The other day, I was discussing recent vacations with a few colleagues over lunch. At one point I mentioned a boat trip that we took, “while we were on a family safari in Nepal.” There was silence for a few seconds, then someone said, “that phrase must win everytime, unless you’re talking to someone who’s been to the moon.” I thought about that reaction for a few days. Had I been trying to “win” the conversation? Had I unwittingly fostered travel envy? Was I humblebragging?
It’s easy to say that I don’t keep score or try to “win” by having the most extravagant travel stories. It’s harder to examine this claim from a detached position and determine if that’s really true. Here are a few things to consider when you are faced with travel envy.
Travel Envy – Made Worse by Social Media
Social media sites are full of carefully curated photos and posts about sun-drenched beaches and pristine hiking trails. Everyone tries to put his best foot forward and show the glamorous side of life. This is even more pronounced with travel writing, where one’s job is to highlight reasons to travel and the best places to go.
This is going to inspire some people and frustrate others. A few might even get depressed, worried about how they can’t live the lives that they see portrayed online. You can’t control how other people feel. You can control what you put out into the world and your motives for doing so.
Examine Your Motives for Travel
Why do you travel? What drives you? Make an honest assessment of why you travel. For me, that’s an easy question to answer. I’ve always been driven by a sense of wanderlust and a desire to see the world. I realize it’s impossible to see all of the world. One could spend a lifetime in one country, whether it’s Germany or India, and still not see everything.
Because of this, it’s pointless to keep score. There is no way to “win” this competition because it’s not a competition. But that doesn’t make me want to stay home and not travel. It makes me joyous to know that there’s always going to be some new place or experience to look forward to. Where, how, and how long to travel are highly personalized questions.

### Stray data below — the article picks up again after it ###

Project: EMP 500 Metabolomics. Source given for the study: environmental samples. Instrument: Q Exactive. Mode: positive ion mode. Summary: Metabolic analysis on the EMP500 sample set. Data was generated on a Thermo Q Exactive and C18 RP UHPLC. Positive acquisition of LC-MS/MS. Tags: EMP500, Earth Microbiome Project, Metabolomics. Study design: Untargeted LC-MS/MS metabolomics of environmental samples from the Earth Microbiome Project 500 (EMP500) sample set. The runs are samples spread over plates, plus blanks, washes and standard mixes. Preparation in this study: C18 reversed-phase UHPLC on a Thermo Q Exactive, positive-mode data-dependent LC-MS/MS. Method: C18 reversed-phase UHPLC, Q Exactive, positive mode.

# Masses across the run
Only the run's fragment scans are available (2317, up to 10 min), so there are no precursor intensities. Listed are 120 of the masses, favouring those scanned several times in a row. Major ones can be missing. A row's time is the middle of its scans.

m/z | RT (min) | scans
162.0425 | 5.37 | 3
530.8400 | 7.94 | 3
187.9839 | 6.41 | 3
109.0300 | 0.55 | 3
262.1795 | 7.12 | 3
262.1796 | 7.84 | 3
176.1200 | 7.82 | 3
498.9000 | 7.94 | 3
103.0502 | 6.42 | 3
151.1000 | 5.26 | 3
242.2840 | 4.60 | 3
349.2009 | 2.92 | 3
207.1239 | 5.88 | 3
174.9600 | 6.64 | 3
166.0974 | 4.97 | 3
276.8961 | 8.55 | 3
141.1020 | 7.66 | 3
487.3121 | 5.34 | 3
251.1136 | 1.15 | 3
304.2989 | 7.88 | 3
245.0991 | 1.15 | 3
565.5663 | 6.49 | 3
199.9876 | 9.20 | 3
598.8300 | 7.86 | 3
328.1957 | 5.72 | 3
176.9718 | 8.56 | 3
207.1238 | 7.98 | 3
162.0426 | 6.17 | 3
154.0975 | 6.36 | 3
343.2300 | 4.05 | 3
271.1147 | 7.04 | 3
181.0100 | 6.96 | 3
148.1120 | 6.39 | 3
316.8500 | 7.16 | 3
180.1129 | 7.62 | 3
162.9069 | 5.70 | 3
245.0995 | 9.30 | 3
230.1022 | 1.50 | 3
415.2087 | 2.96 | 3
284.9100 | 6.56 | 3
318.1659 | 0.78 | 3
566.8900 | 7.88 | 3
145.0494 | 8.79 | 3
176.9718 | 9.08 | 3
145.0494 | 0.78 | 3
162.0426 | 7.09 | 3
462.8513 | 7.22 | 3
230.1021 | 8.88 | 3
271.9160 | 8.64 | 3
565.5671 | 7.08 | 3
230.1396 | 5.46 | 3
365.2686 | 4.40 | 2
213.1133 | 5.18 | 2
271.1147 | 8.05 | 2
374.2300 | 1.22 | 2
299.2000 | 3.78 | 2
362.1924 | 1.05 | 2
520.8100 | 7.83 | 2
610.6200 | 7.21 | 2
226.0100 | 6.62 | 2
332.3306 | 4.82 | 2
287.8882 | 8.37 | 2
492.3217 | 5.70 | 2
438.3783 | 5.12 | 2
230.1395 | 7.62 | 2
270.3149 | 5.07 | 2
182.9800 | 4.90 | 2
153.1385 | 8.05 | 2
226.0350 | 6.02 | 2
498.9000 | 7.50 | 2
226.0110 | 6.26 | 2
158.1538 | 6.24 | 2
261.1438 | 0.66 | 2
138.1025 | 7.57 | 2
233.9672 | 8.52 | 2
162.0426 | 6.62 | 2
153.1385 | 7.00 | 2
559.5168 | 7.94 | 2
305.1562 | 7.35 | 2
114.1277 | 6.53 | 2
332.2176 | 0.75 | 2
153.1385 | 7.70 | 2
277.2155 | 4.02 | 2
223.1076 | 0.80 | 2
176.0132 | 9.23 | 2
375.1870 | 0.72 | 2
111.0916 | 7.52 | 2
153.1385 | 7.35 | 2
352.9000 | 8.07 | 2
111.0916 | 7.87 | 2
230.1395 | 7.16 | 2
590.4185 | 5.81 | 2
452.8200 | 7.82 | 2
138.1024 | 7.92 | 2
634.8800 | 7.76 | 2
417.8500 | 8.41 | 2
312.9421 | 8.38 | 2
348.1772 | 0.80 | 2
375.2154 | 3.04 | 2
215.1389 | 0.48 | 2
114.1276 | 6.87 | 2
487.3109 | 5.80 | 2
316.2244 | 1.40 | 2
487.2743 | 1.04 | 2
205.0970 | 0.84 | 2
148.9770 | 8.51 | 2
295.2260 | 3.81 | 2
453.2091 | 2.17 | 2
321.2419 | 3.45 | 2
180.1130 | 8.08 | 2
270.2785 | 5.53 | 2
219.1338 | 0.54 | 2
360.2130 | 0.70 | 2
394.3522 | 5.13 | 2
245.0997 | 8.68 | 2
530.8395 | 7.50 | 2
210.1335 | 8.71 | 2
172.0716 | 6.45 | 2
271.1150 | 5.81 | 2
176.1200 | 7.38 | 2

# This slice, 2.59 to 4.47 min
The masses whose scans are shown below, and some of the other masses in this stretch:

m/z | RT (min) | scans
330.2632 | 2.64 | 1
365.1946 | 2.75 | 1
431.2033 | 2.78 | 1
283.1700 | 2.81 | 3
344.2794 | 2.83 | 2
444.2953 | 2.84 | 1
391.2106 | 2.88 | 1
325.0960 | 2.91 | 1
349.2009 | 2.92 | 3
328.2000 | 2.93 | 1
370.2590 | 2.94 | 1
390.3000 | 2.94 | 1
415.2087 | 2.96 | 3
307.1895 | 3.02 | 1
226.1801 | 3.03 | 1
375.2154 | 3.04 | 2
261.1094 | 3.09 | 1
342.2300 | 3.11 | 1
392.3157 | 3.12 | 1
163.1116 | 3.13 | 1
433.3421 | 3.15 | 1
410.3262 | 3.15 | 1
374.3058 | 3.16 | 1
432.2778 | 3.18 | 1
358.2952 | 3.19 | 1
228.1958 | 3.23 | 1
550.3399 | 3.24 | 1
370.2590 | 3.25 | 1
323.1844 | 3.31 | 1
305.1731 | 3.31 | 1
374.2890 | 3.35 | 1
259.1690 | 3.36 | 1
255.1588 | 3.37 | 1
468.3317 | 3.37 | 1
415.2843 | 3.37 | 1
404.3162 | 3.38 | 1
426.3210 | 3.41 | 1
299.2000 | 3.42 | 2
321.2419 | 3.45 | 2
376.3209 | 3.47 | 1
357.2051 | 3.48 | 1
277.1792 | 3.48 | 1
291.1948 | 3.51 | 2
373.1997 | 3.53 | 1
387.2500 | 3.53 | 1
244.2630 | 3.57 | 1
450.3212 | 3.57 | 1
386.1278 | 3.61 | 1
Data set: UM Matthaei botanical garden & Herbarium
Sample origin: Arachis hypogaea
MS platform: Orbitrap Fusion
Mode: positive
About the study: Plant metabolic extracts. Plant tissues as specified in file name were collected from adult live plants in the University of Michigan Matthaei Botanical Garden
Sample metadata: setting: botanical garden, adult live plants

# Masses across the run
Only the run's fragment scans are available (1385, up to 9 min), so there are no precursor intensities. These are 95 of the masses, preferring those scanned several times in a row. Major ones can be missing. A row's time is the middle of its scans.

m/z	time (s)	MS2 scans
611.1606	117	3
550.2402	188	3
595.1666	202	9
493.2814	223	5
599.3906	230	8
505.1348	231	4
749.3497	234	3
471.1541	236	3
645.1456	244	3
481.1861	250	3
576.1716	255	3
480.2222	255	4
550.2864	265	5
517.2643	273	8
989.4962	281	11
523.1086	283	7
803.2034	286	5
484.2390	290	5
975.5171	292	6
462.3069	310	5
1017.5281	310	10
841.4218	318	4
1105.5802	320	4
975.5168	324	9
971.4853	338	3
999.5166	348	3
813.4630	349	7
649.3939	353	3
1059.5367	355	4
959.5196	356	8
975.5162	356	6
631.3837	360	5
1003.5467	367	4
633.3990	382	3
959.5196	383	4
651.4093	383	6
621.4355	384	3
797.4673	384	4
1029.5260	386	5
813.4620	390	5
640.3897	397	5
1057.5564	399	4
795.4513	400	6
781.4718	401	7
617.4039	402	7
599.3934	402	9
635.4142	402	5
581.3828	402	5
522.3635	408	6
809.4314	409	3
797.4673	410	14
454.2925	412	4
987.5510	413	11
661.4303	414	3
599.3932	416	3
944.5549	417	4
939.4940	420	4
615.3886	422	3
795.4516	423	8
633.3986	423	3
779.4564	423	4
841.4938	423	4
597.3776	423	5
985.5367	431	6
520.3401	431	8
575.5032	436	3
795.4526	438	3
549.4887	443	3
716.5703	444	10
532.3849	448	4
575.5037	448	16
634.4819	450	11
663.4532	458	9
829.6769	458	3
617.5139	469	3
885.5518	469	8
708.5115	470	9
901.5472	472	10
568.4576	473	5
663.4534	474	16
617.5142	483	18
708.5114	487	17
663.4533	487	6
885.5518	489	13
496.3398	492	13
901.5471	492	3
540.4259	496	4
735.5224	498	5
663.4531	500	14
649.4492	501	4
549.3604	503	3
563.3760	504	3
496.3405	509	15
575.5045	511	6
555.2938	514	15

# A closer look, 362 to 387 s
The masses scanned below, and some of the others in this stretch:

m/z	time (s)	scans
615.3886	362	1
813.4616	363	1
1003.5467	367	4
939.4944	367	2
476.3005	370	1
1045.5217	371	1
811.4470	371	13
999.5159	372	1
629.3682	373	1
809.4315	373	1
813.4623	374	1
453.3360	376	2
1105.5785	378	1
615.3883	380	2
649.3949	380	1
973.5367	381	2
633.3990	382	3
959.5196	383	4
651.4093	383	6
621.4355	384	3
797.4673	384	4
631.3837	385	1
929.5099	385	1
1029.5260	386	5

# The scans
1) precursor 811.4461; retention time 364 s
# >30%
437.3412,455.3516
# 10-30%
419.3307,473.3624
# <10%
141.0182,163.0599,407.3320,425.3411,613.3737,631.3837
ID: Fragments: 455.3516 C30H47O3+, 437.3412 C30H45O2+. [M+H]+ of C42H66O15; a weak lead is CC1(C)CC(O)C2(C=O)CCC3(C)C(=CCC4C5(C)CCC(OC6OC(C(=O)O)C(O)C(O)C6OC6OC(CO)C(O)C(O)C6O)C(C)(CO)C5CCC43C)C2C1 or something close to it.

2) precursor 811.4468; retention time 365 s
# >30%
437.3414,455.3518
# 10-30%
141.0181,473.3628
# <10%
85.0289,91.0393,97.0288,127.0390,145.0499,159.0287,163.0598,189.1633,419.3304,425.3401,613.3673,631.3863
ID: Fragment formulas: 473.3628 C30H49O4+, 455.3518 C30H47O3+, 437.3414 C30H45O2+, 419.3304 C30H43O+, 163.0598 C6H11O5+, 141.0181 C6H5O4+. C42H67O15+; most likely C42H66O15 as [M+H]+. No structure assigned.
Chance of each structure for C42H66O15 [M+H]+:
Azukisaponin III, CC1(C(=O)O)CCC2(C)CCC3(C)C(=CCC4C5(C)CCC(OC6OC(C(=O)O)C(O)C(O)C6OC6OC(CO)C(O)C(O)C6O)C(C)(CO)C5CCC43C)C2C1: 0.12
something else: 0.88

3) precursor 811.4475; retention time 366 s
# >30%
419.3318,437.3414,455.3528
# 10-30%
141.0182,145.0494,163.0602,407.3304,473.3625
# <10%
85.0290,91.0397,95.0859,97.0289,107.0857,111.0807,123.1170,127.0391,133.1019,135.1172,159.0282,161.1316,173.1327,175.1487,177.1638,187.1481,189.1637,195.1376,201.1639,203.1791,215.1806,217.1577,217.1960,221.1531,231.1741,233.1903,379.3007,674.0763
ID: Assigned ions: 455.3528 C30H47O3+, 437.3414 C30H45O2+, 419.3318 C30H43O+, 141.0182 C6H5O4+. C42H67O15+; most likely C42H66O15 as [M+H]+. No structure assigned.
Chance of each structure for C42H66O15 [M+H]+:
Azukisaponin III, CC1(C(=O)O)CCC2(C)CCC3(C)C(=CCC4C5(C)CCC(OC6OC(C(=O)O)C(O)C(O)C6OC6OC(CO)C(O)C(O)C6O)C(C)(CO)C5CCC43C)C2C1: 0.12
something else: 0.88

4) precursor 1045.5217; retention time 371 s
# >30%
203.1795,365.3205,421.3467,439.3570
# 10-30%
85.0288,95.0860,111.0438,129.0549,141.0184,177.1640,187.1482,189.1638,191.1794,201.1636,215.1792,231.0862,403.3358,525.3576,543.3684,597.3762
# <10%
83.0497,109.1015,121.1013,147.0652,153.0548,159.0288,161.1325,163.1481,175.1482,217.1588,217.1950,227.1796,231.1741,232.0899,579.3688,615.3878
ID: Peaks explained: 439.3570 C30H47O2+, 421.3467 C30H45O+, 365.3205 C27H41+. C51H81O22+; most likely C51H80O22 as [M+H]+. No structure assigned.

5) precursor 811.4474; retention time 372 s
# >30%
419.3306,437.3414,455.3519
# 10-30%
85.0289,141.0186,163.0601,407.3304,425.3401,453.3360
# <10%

Examine Your Motives for Discussing Travel
Why do you discuss your travels? In the instance that I mentioned at the beginning of this post, we were discussing things we’ve done on vacation that were risky. The boat trip definitely fit that description. So upon reflection, I still don’t think my comment was a #humblebrag.
It is useful, however, to think about those comments before you say them. Ask yourself, “am I trying to top the last thing that was said?” If so, maybe you just keep listening instead.
Looking back, there are times that I have bragged about travel, like the Twitter post below.
This conversation served to remind me to check my motives.
Have a Sense of Humor
No matter what you say, there’s always a chance that someone will be offended or envious. As I noted before, you’re not responsible for the reactions of others. You can help defuse any tension, however, with a good sense of humor or a self-deprecating remark. In my case, it’s far cheaper to get to Katmandu than Kansas given that I live in Singapore. I explained as much, and that went a long way towards defusing the awkward moment.
Have you encountered travel envy? How did you deal with it?Share this: